Dear Dr. Roach: My son was recently diagnosed with factor V Leiden. He has had heart issues since he was 12 (chest pain, irregular EKGs with no explanation and intermittent irregular heart rate). He has worn a heart monitor twice with no conclusive results and has done cardiac stress tests with still no answers. He had a doctor tell him it is all in his head.
Now that he has been diagnosed with the Factor V Leiden, I am wondering if it is all related. His doctor’s only instruction is to come in the next time he has a calf cramp. I’m worried about this cavalier response and am concerned it will be at the expense of my son’s health. I would like to be more proactive. Are there lifestyle changes he could be making that will improve his health? He is very fit and he eats well, but maybe there are specific nutritional changes he could make that will help him avoid blood clots.
Factor V is a blood-clotting factor. Factor V Leiden is a specific mutation in the DNA, which is very common in the population. About 5% of white Americans have one copy of the gene with this mutation. It is much less common in Hispanic, Black, Asian or Native American people.
The factor V Leiden mutation prevents factor V from responding to protein C, a natural anticoagulant. The effect is to put people with this mutation at higher risk for abnormal blood clotting, such as a deep venous thrombosis or blood clots in the lung (pulmonary embolism).
However, a recent study showed that the factor V Leiden mutation is not associated with an increased risk for heart attack, stroke or cardiovascular death. I don’t think your son’s heart issues have had anything to do with his factor V Leiden, unless he has been having blood clots since age 12, which would be distinctly unusual.
In a person with no personal or family history of abnormal blood clotting, those with factor V Leiden mutations are not treated differently from anyone else and do not require special precautions to prevent clotting.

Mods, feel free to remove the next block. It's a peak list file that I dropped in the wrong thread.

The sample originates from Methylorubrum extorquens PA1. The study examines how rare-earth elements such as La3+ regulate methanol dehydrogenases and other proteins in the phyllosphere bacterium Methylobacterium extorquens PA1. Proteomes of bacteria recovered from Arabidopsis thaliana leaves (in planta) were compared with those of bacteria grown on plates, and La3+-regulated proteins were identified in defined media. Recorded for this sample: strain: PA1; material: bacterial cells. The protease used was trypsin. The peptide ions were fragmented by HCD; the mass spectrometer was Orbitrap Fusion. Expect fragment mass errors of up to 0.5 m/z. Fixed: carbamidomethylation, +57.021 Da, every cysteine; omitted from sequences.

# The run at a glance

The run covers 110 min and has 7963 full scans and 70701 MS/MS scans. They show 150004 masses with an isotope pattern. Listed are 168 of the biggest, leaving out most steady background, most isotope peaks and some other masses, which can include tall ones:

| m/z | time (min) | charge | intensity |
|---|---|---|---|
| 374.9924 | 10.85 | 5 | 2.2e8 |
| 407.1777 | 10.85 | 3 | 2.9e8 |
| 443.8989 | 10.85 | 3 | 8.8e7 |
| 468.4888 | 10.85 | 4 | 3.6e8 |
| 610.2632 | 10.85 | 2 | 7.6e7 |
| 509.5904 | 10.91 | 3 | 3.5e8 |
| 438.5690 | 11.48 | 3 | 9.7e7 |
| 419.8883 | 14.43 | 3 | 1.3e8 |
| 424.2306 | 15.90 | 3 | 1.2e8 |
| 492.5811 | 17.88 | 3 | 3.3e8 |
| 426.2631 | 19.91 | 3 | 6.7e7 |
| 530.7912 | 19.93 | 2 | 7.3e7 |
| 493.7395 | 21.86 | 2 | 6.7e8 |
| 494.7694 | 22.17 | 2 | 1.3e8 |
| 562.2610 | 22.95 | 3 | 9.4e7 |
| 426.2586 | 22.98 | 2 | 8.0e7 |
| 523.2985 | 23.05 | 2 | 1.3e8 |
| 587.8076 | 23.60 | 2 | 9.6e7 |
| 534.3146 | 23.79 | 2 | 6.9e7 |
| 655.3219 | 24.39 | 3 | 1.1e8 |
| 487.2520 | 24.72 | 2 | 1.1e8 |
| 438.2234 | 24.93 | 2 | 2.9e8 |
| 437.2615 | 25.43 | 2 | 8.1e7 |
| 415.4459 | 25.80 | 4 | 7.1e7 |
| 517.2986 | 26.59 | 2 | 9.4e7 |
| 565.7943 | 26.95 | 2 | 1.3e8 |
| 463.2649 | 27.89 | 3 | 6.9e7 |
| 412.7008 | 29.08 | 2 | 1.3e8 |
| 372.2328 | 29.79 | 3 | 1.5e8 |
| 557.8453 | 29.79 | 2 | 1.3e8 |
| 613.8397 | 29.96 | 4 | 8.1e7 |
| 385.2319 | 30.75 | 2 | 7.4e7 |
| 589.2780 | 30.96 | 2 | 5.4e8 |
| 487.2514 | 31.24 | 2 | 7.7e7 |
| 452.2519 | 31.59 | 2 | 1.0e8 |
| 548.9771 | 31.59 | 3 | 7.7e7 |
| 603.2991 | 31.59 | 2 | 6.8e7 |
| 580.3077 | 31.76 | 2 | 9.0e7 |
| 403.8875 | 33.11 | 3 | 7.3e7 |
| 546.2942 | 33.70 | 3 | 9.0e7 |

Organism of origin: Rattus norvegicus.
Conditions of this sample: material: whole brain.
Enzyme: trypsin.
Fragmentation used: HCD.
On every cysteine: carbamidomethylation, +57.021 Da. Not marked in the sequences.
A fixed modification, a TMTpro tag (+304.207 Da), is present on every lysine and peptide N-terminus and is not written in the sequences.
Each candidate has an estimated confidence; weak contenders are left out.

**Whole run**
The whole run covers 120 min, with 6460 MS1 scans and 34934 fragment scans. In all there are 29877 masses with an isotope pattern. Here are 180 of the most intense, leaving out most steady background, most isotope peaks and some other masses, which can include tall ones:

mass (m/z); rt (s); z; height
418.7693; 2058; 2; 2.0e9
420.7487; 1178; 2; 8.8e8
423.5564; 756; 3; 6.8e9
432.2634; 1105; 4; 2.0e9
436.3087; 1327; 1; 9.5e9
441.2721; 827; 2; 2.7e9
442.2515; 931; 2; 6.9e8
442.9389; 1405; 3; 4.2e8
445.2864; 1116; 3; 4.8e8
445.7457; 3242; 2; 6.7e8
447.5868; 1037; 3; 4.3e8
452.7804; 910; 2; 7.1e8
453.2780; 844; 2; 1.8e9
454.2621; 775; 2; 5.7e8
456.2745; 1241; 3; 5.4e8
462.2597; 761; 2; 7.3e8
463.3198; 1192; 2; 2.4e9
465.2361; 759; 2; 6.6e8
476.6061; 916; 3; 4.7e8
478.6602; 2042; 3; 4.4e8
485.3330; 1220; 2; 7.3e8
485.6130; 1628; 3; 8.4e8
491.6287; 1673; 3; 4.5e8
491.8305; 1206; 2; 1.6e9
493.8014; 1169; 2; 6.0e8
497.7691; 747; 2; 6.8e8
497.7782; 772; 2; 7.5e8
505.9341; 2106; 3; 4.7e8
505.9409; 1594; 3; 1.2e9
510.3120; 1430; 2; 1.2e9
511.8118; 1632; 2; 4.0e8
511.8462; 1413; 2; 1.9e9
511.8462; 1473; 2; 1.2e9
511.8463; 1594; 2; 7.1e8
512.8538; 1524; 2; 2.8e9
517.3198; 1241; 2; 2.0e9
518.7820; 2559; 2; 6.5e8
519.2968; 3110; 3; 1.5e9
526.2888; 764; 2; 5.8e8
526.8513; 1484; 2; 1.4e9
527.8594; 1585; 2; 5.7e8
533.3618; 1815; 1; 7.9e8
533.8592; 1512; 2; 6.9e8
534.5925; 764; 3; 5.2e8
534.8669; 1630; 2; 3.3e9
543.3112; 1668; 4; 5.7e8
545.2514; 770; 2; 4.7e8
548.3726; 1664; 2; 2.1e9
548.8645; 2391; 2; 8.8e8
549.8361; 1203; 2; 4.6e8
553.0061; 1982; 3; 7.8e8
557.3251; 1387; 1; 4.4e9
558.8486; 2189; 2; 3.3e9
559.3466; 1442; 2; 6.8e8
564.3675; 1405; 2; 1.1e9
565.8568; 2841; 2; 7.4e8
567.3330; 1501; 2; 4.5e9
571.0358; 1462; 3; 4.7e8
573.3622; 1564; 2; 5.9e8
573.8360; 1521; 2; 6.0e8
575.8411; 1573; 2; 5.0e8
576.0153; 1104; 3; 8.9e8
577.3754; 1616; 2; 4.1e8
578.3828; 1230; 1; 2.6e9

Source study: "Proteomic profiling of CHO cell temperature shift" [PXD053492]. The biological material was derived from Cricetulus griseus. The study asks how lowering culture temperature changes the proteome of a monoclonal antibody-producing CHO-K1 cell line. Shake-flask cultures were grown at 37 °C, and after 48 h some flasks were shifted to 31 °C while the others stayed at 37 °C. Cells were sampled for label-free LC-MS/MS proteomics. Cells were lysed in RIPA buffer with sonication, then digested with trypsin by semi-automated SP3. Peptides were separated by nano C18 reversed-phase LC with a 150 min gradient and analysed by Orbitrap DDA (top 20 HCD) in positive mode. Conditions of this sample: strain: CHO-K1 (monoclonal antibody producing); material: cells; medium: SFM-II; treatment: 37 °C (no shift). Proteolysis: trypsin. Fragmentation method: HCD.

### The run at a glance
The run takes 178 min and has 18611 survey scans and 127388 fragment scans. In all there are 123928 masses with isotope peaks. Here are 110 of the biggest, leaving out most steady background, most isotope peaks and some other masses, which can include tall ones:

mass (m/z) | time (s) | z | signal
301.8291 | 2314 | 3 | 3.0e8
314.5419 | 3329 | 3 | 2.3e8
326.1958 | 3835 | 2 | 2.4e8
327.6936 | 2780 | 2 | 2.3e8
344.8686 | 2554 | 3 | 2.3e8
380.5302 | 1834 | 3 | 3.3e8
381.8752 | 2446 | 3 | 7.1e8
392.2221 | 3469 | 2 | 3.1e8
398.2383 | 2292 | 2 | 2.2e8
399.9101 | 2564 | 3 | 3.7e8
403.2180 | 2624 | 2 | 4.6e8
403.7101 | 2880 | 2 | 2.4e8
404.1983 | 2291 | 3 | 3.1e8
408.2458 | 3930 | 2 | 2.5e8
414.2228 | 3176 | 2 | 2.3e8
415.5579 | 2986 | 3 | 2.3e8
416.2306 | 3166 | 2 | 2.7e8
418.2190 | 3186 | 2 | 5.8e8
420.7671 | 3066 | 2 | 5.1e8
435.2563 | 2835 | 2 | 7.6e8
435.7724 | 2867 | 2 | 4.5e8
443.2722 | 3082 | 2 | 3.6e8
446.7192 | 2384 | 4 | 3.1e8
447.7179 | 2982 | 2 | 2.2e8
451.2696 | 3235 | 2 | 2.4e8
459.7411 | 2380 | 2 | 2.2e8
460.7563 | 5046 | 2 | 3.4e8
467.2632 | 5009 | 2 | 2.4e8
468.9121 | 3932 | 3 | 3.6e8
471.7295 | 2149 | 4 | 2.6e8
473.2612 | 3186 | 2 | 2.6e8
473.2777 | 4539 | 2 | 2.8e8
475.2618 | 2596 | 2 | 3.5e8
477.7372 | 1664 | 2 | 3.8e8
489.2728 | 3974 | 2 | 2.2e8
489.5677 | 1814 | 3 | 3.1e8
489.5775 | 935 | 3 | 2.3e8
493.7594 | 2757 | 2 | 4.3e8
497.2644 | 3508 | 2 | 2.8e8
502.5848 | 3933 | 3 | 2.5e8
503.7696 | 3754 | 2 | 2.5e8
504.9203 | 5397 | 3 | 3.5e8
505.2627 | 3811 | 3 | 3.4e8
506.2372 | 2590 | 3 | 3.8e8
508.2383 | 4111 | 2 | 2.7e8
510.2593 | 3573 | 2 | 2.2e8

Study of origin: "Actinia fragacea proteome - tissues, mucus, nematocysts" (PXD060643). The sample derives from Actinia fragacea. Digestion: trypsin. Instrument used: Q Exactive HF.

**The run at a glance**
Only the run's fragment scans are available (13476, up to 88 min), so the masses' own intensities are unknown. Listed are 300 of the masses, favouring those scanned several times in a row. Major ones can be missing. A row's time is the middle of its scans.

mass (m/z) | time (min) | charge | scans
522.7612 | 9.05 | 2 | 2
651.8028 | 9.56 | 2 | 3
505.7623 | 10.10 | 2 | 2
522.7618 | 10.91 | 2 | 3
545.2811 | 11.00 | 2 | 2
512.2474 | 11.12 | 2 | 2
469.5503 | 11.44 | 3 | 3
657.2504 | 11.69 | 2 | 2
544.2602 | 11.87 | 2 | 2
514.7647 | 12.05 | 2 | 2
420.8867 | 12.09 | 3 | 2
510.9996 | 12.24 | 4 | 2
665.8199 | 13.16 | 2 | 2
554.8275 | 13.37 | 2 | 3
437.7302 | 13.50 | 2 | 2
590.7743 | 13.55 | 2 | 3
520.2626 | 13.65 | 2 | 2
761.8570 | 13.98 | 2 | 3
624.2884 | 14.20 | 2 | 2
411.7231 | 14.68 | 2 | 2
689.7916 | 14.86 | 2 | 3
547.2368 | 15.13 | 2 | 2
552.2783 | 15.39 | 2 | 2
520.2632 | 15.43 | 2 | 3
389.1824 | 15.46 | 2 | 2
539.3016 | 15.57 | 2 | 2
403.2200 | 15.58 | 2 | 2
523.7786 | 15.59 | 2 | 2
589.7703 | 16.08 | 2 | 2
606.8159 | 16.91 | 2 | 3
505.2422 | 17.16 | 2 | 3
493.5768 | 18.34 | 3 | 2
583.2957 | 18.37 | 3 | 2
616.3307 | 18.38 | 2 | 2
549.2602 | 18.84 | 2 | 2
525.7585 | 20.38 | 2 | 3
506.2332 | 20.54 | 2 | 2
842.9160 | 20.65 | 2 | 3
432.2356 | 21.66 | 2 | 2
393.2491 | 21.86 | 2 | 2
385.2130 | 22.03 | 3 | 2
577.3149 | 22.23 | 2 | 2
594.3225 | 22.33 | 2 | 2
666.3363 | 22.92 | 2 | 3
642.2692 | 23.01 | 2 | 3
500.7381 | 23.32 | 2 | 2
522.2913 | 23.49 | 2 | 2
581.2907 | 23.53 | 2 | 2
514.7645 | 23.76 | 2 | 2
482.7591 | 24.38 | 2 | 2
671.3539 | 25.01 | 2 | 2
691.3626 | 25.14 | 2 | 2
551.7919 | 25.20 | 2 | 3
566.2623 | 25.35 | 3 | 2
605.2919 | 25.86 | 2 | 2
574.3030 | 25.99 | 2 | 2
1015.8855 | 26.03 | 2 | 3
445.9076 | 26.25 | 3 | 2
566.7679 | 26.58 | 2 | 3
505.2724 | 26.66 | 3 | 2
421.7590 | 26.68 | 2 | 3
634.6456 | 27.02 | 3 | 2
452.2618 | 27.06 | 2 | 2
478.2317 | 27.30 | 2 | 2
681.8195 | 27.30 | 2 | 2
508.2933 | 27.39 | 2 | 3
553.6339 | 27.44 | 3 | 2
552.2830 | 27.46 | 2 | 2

I would caution my colleagues against making a suggestion that a person’s symptoms are “all in their head.” Many years of medical practice have taught me that there’s a great deal about the human body in health and disease that we do not yet understand. A little humility and willingness to listen to the patient can go a long way. “I believe you, but I don’t know what’s causing your symptoms” might often be a more honest way of answering.
Dear Dr. Roach: Can losing weight eliminate the need for blood pressure medication? Or at least reduce the required doses?
Excess weight often exacerbates blood pressure control, so it is fairly common that if a person loses weight and keeps it off, medication doses can be lowered while still keeping the blood pressure well controlled. However, it has not been my experience that a person can always come off all blood pressure medications entirely, even when the weight loss has been substantial.
Blood pressure tends to go up as we get older, so a person who got off medications after weight loss might still need to go back on later as they get older.
Weight loss can make major improvements in cholesterol and blood sugar, and often improves arthritis symptoms. Apart from these, losing weight by itself has surprisingly few health benefits, compared with eating a good diet and exercising regularly. Put the emphasis on the behavior change, not the results on the scale.
Dr. Roach regrets that he is unable to answer individual letters, but will incorporate them in the column whenever possible. Readers may email questions to ToYourGoodHealth@med.cornell.edu